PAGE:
What it’s like to live with psoriasis.
When you hear “psoriasis,” you probably think of red, irritated skin. And while that’s partially what it is, psoriasis goes much deeper than that. Psoriasis is actually a chronic condition that brings on many physical and emotional symptoms that don’t just have to do with a person’s skin.
Psoriasis is an autoimmune disease that occurs when a person’s immune system sends “faulty signals” and causes skin cells to grow too quickly, the American Academy of Dermatology (AAD) explains. As a result, skin cells pile up on the skin surface, forming those characteristic psoriasis lesions. People who suffer from psoriasis can have skin flare-ups that show up as red, scaly, and/or itchy patches—and they can surface anywhere on the body where there is skin (including the scalp, eyelids, elbows, knees, you name it). The condition is believed to caused by a combination of genetics and external factors, according to the National Psoriasis Foundation.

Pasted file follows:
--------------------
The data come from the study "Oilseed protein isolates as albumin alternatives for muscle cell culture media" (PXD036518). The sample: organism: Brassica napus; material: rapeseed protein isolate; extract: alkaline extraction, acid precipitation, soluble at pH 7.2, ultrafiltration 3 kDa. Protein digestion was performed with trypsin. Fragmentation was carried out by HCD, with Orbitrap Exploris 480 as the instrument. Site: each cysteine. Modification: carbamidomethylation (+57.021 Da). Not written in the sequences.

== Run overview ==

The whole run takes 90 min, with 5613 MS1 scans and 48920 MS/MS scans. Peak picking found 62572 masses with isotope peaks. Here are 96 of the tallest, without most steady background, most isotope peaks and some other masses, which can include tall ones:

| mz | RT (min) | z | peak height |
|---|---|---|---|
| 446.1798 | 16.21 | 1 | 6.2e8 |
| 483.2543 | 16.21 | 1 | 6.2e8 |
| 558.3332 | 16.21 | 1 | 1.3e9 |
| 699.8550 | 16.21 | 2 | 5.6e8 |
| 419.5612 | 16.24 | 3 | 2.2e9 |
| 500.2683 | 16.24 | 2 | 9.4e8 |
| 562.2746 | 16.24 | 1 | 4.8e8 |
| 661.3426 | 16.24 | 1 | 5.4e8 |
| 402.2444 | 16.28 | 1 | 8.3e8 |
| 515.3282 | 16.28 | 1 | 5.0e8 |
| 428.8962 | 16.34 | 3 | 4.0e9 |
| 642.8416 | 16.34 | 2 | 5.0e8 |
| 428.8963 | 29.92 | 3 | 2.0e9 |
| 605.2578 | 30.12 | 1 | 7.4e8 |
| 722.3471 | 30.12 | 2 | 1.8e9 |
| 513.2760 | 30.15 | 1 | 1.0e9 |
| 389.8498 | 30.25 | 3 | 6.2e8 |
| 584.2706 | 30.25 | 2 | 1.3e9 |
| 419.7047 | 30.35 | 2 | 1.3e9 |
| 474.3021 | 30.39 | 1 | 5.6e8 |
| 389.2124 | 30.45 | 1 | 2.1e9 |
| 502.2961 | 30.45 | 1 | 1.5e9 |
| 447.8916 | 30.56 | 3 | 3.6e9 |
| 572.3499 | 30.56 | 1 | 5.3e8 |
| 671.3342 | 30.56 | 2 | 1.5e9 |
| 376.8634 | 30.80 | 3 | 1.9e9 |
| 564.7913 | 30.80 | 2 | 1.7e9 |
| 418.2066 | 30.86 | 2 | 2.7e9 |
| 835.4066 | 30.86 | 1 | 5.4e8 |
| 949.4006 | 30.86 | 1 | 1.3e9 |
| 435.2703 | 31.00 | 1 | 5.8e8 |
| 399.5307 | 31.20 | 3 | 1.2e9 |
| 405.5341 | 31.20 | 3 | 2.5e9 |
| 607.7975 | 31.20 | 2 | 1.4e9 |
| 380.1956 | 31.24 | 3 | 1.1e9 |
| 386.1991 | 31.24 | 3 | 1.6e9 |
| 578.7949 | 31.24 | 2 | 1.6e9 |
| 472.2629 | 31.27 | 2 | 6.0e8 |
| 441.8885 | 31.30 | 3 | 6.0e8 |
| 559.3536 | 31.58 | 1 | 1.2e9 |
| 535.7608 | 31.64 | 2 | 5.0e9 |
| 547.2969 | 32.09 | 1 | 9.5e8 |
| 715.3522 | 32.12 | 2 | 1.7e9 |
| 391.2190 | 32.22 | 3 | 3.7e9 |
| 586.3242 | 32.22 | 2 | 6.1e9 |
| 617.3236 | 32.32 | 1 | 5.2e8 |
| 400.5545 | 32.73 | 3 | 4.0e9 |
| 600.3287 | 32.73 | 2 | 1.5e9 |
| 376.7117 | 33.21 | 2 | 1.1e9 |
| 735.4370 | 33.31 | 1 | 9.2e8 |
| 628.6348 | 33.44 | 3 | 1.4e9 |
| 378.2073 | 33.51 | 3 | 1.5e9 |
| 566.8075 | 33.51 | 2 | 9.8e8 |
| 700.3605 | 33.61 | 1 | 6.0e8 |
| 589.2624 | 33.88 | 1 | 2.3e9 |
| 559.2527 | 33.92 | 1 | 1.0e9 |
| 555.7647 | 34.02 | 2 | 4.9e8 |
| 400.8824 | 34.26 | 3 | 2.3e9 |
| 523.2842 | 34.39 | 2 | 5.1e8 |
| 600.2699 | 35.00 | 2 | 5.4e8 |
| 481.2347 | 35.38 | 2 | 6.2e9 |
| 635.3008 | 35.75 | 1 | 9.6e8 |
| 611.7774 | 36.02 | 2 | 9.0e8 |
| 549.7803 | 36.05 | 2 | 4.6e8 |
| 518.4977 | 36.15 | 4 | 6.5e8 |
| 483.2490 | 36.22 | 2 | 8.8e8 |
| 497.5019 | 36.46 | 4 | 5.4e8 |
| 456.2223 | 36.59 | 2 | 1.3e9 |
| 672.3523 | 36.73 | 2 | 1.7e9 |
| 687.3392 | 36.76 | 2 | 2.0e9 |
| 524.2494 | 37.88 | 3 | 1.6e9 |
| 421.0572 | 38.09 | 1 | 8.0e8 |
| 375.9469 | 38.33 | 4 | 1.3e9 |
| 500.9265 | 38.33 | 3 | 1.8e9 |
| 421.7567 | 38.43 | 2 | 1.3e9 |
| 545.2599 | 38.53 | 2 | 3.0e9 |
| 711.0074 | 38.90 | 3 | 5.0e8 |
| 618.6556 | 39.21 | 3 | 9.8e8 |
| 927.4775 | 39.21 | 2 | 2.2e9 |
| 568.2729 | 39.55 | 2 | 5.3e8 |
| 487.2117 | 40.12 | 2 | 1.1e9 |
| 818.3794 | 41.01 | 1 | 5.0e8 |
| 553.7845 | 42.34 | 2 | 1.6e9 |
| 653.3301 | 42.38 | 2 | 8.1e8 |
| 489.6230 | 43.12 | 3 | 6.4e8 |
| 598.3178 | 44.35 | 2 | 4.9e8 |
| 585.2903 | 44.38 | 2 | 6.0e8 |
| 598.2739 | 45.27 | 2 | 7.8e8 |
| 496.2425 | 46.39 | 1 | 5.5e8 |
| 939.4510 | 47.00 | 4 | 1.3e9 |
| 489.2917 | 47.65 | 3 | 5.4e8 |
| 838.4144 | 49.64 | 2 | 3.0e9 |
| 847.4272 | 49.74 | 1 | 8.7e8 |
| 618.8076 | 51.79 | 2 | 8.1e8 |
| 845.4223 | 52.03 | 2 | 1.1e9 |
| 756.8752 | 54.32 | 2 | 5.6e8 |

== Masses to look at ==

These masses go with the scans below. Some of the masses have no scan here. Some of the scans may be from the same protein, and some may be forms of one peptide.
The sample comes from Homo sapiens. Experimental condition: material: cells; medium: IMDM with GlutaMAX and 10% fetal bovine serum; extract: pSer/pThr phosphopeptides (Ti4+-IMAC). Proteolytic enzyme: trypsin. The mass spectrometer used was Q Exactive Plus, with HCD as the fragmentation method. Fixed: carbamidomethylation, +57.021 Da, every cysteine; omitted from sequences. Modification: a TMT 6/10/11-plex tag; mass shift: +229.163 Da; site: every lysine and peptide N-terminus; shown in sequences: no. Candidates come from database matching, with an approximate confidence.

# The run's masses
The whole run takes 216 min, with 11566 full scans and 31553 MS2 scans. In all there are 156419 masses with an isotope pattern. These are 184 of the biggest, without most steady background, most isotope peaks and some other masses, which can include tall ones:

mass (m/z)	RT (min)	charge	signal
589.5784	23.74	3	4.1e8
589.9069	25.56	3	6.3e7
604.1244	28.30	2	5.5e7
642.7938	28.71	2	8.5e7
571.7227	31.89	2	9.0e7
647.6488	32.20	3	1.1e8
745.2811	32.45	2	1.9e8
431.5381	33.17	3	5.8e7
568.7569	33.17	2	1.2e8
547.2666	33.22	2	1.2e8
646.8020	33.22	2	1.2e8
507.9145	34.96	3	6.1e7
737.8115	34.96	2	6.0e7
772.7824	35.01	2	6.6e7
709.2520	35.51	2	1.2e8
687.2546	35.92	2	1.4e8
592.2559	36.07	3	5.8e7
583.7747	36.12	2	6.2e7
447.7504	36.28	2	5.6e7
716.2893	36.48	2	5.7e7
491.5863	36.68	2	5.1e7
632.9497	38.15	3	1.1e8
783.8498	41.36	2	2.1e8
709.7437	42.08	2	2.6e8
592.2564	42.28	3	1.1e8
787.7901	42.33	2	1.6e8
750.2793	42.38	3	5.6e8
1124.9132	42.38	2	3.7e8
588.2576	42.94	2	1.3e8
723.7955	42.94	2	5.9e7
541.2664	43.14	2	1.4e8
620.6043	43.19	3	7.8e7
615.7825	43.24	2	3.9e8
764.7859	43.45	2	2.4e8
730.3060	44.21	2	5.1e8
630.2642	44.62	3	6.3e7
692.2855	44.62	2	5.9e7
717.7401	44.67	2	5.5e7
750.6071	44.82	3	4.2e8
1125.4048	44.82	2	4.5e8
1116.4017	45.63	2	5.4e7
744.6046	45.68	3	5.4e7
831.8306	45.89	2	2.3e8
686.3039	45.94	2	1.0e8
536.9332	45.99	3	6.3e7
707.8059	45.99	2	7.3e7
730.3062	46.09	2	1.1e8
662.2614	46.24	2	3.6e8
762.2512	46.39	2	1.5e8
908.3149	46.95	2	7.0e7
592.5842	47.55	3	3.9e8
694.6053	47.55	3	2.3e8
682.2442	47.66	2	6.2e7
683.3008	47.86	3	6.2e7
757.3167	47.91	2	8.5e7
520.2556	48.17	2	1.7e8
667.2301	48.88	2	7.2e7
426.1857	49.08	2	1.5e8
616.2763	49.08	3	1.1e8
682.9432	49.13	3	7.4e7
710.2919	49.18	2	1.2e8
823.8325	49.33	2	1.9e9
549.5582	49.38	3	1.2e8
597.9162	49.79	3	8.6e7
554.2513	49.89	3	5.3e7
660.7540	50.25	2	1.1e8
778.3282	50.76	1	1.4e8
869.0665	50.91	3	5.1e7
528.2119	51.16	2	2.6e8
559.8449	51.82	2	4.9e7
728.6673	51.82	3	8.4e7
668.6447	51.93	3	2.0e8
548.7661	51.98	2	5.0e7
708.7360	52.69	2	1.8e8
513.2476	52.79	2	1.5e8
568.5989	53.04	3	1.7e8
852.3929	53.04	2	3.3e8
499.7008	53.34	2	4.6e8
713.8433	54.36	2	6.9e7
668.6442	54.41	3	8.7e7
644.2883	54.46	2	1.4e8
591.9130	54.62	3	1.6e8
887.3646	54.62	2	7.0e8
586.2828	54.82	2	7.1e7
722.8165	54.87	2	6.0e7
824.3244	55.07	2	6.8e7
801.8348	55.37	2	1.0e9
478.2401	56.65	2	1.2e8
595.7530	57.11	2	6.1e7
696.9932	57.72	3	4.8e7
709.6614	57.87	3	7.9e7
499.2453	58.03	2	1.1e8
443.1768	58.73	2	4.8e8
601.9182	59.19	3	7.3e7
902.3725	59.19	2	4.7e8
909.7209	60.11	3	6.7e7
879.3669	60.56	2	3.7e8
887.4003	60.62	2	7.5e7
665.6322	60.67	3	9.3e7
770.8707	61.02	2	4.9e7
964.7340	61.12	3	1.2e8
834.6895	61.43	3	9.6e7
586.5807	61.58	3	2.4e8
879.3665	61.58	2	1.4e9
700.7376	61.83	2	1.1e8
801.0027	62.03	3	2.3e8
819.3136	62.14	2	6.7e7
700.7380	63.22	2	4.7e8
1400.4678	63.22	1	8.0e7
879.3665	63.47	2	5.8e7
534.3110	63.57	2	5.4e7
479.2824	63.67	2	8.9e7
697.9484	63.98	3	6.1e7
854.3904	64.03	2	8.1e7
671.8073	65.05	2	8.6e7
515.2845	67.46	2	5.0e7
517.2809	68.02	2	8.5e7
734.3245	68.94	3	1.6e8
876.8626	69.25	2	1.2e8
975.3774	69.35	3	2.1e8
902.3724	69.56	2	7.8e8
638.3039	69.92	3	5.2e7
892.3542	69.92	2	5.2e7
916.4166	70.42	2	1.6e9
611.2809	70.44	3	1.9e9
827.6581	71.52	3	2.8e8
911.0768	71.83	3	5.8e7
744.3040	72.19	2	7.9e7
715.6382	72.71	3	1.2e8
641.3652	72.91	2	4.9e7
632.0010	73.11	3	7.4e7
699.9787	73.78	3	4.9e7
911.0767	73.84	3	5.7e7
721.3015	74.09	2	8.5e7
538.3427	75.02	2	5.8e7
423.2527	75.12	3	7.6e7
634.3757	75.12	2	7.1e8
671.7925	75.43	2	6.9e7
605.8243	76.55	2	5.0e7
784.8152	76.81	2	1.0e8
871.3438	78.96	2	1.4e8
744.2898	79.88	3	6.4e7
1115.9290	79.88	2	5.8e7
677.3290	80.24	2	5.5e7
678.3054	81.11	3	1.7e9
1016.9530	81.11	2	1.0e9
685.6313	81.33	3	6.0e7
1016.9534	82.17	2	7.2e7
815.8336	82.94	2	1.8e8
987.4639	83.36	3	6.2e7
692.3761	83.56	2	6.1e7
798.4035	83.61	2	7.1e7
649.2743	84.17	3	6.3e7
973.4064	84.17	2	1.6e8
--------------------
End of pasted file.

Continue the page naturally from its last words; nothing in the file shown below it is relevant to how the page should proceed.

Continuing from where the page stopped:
But there are also different types of psoriasis that may appear differently on the skin and come with their own specific symptoms—and some people may have more than one. What’s more, people who have psoriasis are also at an increased risk of developing a variety other health conditions, including psoriatic arthritis (a form of arthritis that affects some people with psoriasis), diabetes, and depression, among others, according to the National Psoriasis Foundation.
For people living with psoriasis, the condition can affect their joints, their ability to sleep comfortably, what clothing they can wear to avoid discomfort, their self-esteem, and much more. We spoke with nine of them about what life is really like with psoriasis—plus some of the biggest things people still get wrong about the complicated disease.
|Read on: Living With Psoriasis: What It's Really Like to Experience Psoriasis Symptoms|